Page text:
Doors open again at the Newark Works

The old Newark Works
The old Newark Works. Click on images to enlarge.

Some good news at last for one of Bath’s most sensitive derelict sites. The old Newark Works – historic home to crane makers Stothert and Pitt for many years – may soon have a new occupier.

The defence firm BMT wants to bring its Bath workforce together at one location and has reached an outline agreement with B&NES to utilise at least part of the factory.

The company – one of the city’s biggest employers – could be putting in a planning application by next year.

The Newark Works – which date from 1857 – were part of the famous Stothert and Pitt heavy engineering works – manufacturing dockside and other heavy-duty cranes – until closure in 1987.

The Virtual Museum has been talking to Cllr Ben Stevens who is Cabinet member for Sustainable Development about the proposals. He also had news of a search for new top-end restaurants and the unique site thew Council hoped would attract them!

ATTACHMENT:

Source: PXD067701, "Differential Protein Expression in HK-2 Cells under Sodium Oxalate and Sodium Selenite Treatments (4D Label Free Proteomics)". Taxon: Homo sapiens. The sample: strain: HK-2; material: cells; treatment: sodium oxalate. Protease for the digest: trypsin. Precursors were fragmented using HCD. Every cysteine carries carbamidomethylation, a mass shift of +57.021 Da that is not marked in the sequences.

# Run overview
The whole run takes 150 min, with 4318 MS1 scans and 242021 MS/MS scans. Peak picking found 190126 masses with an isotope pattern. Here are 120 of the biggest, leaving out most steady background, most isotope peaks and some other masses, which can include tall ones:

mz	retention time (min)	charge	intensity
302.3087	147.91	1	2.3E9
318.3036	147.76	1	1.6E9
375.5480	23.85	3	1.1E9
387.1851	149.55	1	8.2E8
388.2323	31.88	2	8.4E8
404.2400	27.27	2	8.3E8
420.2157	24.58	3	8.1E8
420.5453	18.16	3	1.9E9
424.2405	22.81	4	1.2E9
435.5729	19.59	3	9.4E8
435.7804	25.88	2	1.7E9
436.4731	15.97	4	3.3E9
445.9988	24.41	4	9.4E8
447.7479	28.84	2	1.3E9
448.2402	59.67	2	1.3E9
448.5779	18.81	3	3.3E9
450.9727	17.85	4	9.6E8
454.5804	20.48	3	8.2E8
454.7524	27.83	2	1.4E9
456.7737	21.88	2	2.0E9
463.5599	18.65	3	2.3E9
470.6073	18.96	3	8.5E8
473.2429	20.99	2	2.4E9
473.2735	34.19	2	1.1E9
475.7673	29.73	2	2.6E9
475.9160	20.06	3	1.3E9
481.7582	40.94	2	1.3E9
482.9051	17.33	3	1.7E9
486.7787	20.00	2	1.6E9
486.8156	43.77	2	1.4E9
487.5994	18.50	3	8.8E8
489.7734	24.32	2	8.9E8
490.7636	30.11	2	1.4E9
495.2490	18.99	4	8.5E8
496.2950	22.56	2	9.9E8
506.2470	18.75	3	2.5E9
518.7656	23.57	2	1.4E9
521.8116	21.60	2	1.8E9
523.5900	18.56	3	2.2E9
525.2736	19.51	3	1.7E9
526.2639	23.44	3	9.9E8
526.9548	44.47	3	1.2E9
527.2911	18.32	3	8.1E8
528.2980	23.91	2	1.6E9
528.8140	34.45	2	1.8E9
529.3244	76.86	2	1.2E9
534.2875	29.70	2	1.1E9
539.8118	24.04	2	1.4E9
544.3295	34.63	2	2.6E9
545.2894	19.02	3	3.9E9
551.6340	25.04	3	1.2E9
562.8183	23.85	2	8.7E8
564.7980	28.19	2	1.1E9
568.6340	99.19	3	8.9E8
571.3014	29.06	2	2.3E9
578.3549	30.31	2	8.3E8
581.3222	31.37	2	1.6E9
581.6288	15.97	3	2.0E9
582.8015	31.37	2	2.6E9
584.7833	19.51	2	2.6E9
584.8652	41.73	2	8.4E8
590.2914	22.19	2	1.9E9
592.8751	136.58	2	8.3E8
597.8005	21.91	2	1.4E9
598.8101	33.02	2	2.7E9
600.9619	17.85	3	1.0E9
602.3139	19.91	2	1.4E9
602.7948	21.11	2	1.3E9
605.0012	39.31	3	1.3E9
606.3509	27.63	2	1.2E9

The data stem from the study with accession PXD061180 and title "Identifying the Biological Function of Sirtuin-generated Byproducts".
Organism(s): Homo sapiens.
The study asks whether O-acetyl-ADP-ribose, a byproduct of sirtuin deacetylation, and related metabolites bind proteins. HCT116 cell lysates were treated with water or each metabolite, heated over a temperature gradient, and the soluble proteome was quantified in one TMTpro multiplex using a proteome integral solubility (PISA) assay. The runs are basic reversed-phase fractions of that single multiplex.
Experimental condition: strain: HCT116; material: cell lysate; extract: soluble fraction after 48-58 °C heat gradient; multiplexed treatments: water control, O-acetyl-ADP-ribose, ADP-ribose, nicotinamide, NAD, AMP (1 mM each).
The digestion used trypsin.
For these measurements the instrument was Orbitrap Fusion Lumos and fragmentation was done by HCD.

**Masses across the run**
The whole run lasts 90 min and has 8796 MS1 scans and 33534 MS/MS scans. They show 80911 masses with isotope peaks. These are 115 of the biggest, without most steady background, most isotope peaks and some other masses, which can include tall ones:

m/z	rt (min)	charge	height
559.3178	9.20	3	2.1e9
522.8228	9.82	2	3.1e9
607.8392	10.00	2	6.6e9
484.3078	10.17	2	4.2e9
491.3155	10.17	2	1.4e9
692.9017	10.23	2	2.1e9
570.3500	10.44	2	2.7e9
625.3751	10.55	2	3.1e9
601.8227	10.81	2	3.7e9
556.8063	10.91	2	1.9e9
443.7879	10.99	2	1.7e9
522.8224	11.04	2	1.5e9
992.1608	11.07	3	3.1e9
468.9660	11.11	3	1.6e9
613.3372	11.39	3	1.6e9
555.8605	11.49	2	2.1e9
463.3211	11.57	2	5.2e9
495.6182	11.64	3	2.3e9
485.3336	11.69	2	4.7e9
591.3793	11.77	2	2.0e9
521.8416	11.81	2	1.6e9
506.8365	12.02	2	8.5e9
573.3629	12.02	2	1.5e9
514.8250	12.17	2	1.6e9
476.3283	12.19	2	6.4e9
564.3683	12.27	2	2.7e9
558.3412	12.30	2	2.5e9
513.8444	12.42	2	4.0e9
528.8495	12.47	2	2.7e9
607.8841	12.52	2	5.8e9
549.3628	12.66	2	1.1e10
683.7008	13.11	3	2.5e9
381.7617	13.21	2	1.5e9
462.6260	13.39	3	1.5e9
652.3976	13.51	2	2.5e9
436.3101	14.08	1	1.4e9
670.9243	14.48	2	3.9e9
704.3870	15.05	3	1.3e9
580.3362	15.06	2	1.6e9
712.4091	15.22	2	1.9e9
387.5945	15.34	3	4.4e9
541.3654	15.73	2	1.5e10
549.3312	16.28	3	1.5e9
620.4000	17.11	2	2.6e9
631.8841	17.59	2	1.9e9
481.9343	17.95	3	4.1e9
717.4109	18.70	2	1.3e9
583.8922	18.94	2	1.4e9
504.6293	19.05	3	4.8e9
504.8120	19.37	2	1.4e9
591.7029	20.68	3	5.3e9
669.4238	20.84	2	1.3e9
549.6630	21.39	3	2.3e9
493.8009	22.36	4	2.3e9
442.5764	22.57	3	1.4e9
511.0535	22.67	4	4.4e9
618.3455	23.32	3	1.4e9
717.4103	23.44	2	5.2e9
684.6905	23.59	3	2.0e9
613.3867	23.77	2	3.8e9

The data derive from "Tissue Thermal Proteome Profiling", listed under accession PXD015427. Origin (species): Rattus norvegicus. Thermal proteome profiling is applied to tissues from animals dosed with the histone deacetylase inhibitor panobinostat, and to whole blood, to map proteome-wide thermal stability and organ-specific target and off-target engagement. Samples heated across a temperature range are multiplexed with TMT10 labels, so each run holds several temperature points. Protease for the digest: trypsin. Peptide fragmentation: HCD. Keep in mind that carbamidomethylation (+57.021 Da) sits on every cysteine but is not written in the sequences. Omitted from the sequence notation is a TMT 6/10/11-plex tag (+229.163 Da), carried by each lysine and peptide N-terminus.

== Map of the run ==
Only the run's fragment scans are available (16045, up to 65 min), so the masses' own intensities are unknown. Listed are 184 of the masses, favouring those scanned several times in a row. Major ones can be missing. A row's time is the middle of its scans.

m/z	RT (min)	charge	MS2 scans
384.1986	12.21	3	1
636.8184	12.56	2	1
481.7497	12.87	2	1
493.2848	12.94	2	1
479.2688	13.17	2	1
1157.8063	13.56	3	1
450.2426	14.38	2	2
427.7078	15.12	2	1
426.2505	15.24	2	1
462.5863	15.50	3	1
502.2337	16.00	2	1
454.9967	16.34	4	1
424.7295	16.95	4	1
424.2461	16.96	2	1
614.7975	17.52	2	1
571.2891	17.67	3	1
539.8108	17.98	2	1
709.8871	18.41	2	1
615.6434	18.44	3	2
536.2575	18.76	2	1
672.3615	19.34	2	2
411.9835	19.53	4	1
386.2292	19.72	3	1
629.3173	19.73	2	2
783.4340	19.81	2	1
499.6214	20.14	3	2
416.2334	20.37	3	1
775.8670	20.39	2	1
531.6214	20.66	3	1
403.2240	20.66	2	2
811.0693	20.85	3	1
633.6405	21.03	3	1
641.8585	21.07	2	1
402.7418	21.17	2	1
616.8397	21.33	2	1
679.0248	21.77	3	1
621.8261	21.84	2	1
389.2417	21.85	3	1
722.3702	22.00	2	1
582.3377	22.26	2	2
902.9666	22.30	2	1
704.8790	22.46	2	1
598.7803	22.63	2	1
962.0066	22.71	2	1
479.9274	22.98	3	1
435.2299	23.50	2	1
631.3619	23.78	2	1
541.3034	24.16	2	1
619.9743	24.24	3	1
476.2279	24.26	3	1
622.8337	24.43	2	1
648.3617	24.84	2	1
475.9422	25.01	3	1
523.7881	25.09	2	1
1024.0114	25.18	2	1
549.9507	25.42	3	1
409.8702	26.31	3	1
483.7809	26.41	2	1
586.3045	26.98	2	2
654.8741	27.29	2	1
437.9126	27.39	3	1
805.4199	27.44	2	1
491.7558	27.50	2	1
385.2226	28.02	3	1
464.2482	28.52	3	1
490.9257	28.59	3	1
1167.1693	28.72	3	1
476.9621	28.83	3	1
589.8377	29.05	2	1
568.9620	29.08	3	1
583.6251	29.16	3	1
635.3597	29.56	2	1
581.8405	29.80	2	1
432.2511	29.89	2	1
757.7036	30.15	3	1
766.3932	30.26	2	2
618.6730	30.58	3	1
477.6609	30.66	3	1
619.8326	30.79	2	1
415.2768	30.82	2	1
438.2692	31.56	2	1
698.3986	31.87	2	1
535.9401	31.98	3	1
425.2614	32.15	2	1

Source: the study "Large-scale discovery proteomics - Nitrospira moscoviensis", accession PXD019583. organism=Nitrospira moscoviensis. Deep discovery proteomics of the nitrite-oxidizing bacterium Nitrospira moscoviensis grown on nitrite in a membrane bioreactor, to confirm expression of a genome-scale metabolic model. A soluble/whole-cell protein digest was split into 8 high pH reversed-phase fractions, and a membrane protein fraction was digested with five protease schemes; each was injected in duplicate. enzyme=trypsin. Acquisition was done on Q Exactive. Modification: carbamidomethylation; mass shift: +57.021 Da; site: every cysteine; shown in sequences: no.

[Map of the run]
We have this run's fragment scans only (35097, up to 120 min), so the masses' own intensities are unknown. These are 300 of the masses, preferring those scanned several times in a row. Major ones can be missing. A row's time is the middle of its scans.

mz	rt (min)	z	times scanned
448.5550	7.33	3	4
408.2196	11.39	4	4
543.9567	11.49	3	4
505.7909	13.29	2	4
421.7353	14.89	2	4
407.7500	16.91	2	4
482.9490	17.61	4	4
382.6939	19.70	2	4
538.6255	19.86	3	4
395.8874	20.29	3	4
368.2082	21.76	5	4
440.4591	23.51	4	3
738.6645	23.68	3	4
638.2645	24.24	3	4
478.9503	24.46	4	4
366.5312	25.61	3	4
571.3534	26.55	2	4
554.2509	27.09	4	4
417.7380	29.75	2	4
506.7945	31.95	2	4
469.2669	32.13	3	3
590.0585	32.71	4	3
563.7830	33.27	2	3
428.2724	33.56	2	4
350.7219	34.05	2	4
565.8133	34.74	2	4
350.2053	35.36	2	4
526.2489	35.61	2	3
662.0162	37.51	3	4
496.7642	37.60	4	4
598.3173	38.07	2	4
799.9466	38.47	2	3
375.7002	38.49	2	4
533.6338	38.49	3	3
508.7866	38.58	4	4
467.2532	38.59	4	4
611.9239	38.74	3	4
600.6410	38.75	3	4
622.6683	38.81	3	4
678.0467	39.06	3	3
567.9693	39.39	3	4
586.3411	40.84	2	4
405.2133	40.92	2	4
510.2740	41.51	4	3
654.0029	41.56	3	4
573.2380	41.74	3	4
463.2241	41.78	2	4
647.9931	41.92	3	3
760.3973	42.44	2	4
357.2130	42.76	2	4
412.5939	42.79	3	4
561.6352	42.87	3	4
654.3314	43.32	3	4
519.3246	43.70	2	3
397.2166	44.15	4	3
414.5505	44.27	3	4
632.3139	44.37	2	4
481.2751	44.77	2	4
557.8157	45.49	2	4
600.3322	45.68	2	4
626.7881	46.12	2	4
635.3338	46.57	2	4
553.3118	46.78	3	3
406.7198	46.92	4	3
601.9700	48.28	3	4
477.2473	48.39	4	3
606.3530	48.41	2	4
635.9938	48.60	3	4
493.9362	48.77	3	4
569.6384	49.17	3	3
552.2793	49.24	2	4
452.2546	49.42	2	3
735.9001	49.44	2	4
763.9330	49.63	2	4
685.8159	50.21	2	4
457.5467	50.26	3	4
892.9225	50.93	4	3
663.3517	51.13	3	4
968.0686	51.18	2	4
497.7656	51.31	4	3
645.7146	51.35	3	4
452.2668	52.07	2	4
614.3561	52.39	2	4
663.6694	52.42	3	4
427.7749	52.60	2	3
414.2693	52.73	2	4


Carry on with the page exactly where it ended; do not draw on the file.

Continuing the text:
Cllr Bryan Chalker – who is Heritage Champion for B&NES – has been campaigning for years to bring the old Newark Works back to life as a museum embracing the whole city’s heritage and history. He told the Virtual Museum:

Cllr Bryan Chalker Independent, Lambridge Ward
Cllr Bryan Chalker
Independent, Lambridge Ward

“Bang goes my dream of seeing the Newark Works transformed into a Museum of Bath but at least there are signs that the building’s importance as an industrial relic is being recognised and I hope the re-development will be wholly sympathetic to the legacy of Stothert & Pitt.

It would be comforting to think that space could be found for one or two S&P relics to be exhibited, both inside and out, and perhaps a 19th century barge permanently anchored to remind people that the Avon was once a working river and vital asset to this great crane-making company”.